Baldor CMG Western Rotor WEG


In electrical engineering, hazardous locations (sometimes abbreviated to HazLoc, pronounced Haz·Lōk) are defined as places where fire or explosion hazards may exist due to flammable gases, flammable liquid–produced vapors, combustible liquid–produced vapors, combustible dusts, or ignitable fibers/flyings present in the air in quantities sufficient to produce explosive or ignitable mixtures.[1] Electrical equipment that must be installed in such classified locations should be specially designed and tested to ensure it does not initiate an explosion, due to arcing contacts or high surface temperature of equipment.

The introduction of electrical apparatus for signaling or lighting in coal mines was accompanied by electrically-initiated explosions of flammable gas and dust. Technical standards were developed to identify the features of electrical apparatus that would prevent electrical initiation of explosions due to energy or thermal effects. Several physical methods of protection are used. The apparatus may be designed to prevent entry of flammable gas or dust into the interior. The apparatus may be strong enough to contain and cool any combustion gases produced internally. Or, electrical devices may be designed so that they cannot produce a spark strong enough or temperatures high enough to ignite a specified hazardous gas.

Typical gas hazards are from hydrocarbon compounds, but hydrogen and ammonia are common industrial gases that are flammable.

Class I, Division 1 classified locations
An area where ignitable concentrations of flammable gases, vapors or liquids can exist all of the time or some of the time under normal operating conditions. A Class I, Division 1 area encompasses the combination of Zone 0 and Zone 1 areas.
Zone 0 classified locations
An area where ignitable concentrations of flammable gases, vapors or liquids are present continuously or for long periods of time under normal operating conditions. An example of this would be the vapor space above the liquid in the top of a tank or drum. The ANSI/NEC classification method consider this environment a Class I, Division 1 area. As a guide for Zone 0, this can be defined as over 1000 hours/year or >10% of the time.[4]
Zone 1 classified location
An area where ignitable concentrations of flammable gases, vapors or liquids are likely to exist under normal operating conditions. As a guide for Zone 1, this can be defined as 10–1000 hours/year or 0.1–10% of the time.[4]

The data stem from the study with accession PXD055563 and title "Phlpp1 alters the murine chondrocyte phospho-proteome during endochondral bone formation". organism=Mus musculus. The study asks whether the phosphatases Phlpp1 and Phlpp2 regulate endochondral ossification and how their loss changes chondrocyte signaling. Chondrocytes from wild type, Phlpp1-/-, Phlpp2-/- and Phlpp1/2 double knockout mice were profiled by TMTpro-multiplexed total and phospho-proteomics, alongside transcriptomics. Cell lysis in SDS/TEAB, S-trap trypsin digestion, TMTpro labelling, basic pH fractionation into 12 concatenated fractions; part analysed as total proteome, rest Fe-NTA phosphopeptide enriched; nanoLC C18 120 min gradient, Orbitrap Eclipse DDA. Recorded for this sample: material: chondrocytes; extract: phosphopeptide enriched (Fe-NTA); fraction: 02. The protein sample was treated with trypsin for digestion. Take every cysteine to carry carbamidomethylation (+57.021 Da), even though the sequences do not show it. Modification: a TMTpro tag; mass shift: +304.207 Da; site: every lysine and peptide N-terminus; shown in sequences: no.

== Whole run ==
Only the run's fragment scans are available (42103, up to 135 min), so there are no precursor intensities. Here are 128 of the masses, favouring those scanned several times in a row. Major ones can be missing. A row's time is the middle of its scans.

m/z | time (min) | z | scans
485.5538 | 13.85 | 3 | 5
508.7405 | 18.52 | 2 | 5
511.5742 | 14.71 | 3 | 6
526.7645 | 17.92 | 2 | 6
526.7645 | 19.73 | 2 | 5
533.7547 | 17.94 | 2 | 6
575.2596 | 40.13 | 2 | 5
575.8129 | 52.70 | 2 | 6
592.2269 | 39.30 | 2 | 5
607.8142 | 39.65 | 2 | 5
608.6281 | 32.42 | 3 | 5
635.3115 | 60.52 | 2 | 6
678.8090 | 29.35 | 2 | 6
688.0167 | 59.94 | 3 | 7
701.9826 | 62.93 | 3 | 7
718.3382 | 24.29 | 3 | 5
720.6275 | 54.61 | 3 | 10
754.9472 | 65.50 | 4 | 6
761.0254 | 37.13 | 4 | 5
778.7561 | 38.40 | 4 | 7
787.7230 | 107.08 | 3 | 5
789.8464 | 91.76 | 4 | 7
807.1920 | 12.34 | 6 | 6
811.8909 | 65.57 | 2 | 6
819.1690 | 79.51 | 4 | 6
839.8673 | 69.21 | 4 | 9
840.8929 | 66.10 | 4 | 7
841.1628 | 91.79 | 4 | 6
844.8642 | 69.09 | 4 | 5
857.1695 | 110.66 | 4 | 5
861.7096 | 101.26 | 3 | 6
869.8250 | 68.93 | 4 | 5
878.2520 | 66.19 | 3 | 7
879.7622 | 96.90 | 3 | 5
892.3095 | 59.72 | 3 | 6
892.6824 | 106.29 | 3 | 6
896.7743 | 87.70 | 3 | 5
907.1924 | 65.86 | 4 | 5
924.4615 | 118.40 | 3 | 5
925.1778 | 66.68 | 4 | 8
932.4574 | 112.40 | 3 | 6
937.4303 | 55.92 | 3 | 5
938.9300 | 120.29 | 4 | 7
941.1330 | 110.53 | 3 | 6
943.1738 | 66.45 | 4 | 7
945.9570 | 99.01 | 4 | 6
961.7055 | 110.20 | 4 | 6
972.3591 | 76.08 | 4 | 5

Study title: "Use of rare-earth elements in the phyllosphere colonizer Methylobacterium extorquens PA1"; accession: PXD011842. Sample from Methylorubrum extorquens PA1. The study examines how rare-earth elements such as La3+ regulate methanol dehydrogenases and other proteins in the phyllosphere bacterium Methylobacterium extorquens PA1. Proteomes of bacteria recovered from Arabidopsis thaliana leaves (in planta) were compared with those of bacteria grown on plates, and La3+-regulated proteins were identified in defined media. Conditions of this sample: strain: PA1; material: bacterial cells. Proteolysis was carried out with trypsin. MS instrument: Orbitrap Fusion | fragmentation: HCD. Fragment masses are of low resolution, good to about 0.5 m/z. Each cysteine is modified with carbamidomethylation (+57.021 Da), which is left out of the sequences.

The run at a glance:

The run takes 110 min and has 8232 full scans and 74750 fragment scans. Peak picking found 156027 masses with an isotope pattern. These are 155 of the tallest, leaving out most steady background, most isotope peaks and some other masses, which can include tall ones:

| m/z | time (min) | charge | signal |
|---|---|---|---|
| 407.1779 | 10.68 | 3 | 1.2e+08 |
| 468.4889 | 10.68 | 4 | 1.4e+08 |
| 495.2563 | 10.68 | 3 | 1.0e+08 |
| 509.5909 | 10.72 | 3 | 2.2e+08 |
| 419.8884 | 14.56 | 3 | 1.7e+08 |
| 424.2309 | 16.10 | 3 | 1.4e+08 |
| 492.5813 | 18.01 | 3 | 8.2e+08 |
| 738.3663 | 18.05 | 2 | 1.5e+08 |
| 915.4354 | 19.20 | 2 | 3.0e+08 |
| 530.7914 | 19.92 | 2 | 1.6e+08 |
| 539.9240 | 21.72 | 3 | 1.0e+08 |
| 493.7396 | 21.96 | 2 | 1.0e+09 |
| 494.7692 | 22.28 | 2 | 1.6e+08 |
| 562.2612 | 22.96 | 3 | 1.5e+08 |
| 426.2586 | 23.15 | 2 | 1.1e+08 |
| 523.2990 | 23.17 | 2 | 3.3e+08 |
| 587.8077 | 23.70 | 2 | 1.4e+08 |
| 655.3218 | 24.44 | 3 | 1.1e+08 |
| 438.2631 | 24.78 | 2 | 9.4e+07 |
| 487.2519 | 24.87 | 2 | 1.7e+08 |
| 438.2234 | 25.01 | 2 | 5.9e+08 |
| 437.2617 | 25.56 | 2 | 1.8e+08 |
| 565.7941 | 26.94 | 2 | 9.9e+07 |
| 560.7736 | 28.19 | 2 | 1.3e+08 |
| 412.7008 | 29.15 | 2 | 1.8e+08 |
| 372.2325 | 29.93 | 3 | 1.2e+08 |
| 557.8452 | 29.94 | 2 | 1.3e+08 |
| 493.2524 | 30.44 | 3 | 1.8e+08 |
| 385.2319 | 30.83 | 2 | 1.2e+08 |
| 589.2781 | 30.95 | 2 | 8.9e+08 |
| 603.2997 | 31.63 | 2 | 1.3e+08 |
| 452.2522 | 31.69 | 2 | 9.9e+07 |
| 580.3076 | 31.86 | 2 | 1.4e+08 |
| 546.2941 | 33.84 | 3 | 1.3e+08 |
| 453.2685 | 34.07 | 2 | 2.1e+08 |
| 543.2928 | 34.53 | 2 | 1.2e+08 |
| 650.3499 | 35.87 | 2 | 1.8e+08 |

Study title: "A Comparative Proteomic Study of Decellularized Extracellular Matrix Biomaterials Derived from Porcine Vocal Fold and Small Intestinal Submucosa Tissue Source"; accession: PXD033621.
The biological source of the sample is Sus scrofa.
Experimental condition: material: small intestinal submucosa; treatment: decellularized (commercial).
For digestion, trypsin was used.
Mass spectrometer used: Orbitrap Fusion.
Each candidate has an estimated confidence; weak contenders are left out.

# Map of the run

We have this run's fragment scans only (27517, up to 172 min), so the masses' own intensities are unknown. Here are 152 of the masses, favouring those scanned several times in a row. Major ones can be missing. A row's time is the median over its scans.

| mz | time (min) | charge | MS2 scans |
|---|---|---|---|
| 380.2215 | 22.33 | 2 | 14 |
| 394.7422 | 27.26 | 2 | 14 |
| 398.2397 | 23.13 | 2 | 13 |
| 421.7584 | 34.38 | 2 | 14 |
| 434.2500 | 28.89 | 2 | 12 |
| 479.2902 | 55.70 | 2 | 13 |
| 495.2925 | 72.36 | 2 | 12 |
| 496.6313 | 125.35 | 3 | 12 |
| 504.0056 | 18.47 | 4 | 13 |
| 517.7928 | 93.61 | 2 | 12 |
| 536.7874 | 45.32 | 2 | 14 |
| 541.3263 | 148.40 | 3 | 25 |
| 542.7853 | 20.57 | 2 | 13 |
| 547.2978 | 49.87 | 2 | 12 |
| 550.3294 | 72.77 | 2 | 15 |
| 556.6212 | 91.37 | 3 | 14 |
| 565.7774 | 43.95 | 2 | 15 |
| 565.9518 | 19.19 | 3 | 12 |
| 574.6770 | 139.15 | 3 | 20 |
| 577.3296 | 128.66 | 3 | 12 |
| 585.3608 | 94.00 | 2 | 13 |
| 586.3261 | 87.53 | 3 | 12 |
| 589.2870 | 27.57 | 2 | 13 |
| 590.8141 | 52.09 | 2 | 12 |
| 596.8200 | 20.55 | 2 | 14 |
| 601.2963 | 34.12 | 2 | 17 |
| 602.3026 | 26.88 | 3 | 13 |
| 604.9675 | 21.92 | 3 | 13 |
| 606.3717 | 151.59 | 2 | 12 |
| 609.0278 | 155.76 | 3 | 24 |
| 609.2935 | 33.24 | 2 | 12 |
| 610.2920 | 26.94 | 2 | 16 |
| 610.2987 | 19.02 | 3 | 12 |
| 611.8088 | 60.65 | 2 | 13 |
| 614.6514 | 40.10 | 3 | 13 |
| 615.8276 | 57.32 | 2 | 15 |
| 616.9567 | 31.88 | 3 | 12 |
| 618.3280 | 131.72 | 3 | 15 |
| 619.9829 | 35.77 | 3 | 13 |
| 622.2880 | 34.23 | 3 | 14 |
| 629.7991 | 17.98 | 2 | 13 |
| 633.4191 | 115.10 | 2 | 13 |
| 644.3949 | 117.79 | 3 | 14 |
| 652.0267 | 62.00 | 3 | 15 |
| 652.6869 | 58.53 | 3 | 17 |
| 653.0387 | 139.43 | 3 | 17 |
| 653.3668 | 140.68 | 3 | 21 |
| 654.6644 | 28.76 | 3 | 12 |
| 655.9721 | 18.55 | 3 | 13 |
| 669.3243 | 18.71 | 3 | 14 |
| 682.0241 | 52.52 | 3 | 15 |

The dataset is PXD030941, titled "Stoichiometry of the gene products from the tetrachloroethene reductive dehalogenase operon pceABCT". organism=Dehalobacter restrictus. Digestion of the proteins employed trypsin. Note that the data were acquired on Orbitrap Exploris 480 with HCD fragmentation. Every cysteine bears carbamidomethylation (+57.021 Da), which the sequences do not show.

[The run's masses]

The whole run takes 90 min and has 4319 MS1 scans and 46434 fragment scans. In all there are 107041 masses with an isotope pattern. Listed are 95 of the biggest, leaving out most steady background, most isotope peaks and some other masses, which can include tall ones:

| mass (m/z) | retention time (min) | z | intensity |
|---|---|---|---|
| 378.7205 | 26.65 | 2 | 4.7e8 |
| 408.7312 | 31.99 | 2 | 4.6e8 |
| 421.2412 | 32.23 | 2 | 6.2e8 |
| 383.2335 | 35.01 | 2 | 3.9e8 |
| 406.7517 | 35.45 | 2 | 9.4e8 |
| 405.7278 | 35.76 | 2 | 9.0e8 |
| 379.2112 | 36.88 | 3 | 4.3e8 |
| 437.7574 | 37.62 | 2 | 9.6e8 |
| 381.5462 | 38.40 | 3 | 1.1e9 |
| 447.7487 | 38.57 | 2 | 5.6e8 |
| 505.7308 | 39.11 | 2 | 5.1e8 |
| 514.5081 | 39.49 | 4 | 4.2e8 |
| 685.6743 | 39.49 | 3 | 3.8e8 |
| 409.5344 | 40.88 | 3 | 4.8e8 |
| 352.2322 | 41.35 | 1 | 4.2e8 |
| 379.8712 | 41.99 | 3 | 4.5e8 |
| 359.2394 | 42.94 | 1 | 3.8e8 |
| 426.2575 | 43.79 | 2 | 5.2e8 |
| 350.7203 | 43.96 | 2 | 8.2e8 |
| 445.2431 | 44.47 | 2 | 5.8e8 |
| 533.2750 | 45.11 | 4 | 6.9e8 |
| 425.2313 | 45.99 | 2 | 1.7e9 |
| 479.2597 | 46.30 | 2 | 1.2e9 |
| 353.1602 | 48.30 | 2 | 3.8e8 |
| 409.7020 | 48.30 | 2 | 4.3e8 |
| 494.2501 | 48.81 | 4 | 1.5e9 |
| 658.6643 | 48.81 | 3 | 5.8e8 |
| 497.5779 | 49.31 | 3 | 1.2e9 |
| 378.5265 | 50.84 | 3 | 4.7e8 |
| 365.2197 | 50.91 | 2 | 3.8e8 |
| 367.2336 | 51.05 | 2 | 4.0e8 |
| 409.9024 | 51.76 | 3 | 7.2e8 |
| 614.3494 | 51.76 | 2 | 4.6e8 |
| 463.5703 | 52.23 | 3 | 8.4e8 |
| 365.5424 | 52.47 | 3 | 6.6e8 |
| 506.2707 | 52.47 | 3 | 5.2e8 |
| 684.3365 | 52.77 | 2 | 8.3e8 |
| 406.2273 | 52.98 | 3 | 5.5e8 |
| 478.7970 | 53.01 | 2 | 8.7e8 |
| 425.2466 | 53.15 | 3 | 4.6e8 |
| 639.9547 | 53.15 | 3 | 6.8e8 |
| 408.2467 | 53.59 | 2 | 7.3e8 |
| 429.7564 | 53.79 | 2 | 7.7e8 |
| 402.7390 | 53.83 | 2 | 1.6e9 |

Class I, Division 2 or Zone 2 classified locations
An area where ignitable concentrations of flammable gases, vapors or liquids are not likely to exist under normal operating conditions. In this area the gas, vapor or liquids would only be present under abnormal conditions (most often leaks under abnormal conditions).
As a general guide for Zone 2, unwanted substances should only be present under 10 hours/year or 0–0.1% of the time.[4]
Unclassified locations
Also known as non-hazardous or ordinary locations, these locations are determined to be neither Class I, Division 1 or Division 2; Zone 0, Zone 1 or Zone 2; or any combination thereof. Such areas include a residence or office where the only risk of a release of explosive or flammable gas would be such things as the propellant in an aerosol spray. The only explosive or flammable liquid would be paint and brush cleaner. These are designated as very low risk of causing an explosion and are more of a fire risk (although gas explosions in residential buildings do occur). Unclassified locations on chemical and other plant are present where it is absolutely certain that the hazardous gas is diluted to a concentration below 25% of its lower flammability limit (or lower explosive limit (LEL)).
Class II, Division 1 classified locations
An area where ignitable concentrations of combustible dust can exist all of the time or some of the time under normal operating conditions.
Class II, Division 2 classified locations
An area where ignitable concentrations of combustible dust are not likely to exist under normal operating conditions.
Class III, Division 1 classified locations
An area where easily ignitable fibers or materials producing combustible flyings are handled, manufactured or used.
Class III, Division 2 classified locations
An area where easily ignitable fibers are stored or handled.
Zone 20 classified locations
An area where ignitable concentrations of combustible dust or ignitable fibers/flyings are present continuously or for long periods of time under normal operating conditions.
Zone 21 classified location
An area where ignitable concentrations of combustible dust or ignitable fibers/flyings are likely to exist under normal operating conditions.
Zone 22 classified locations
An area where ignitable concentrations of combustible dust or ignitable fibers/flyings are not likely to exist under normal operating conditions.
Unclassified locations
Also known as non-hazardous or ordinary locations, these locations are determined to be neither Class II, Division 1 or Division 2; Class III, Division 1 or Division 2; Zone 20, Zone 21 or Zone 22; or any combination thereof.

 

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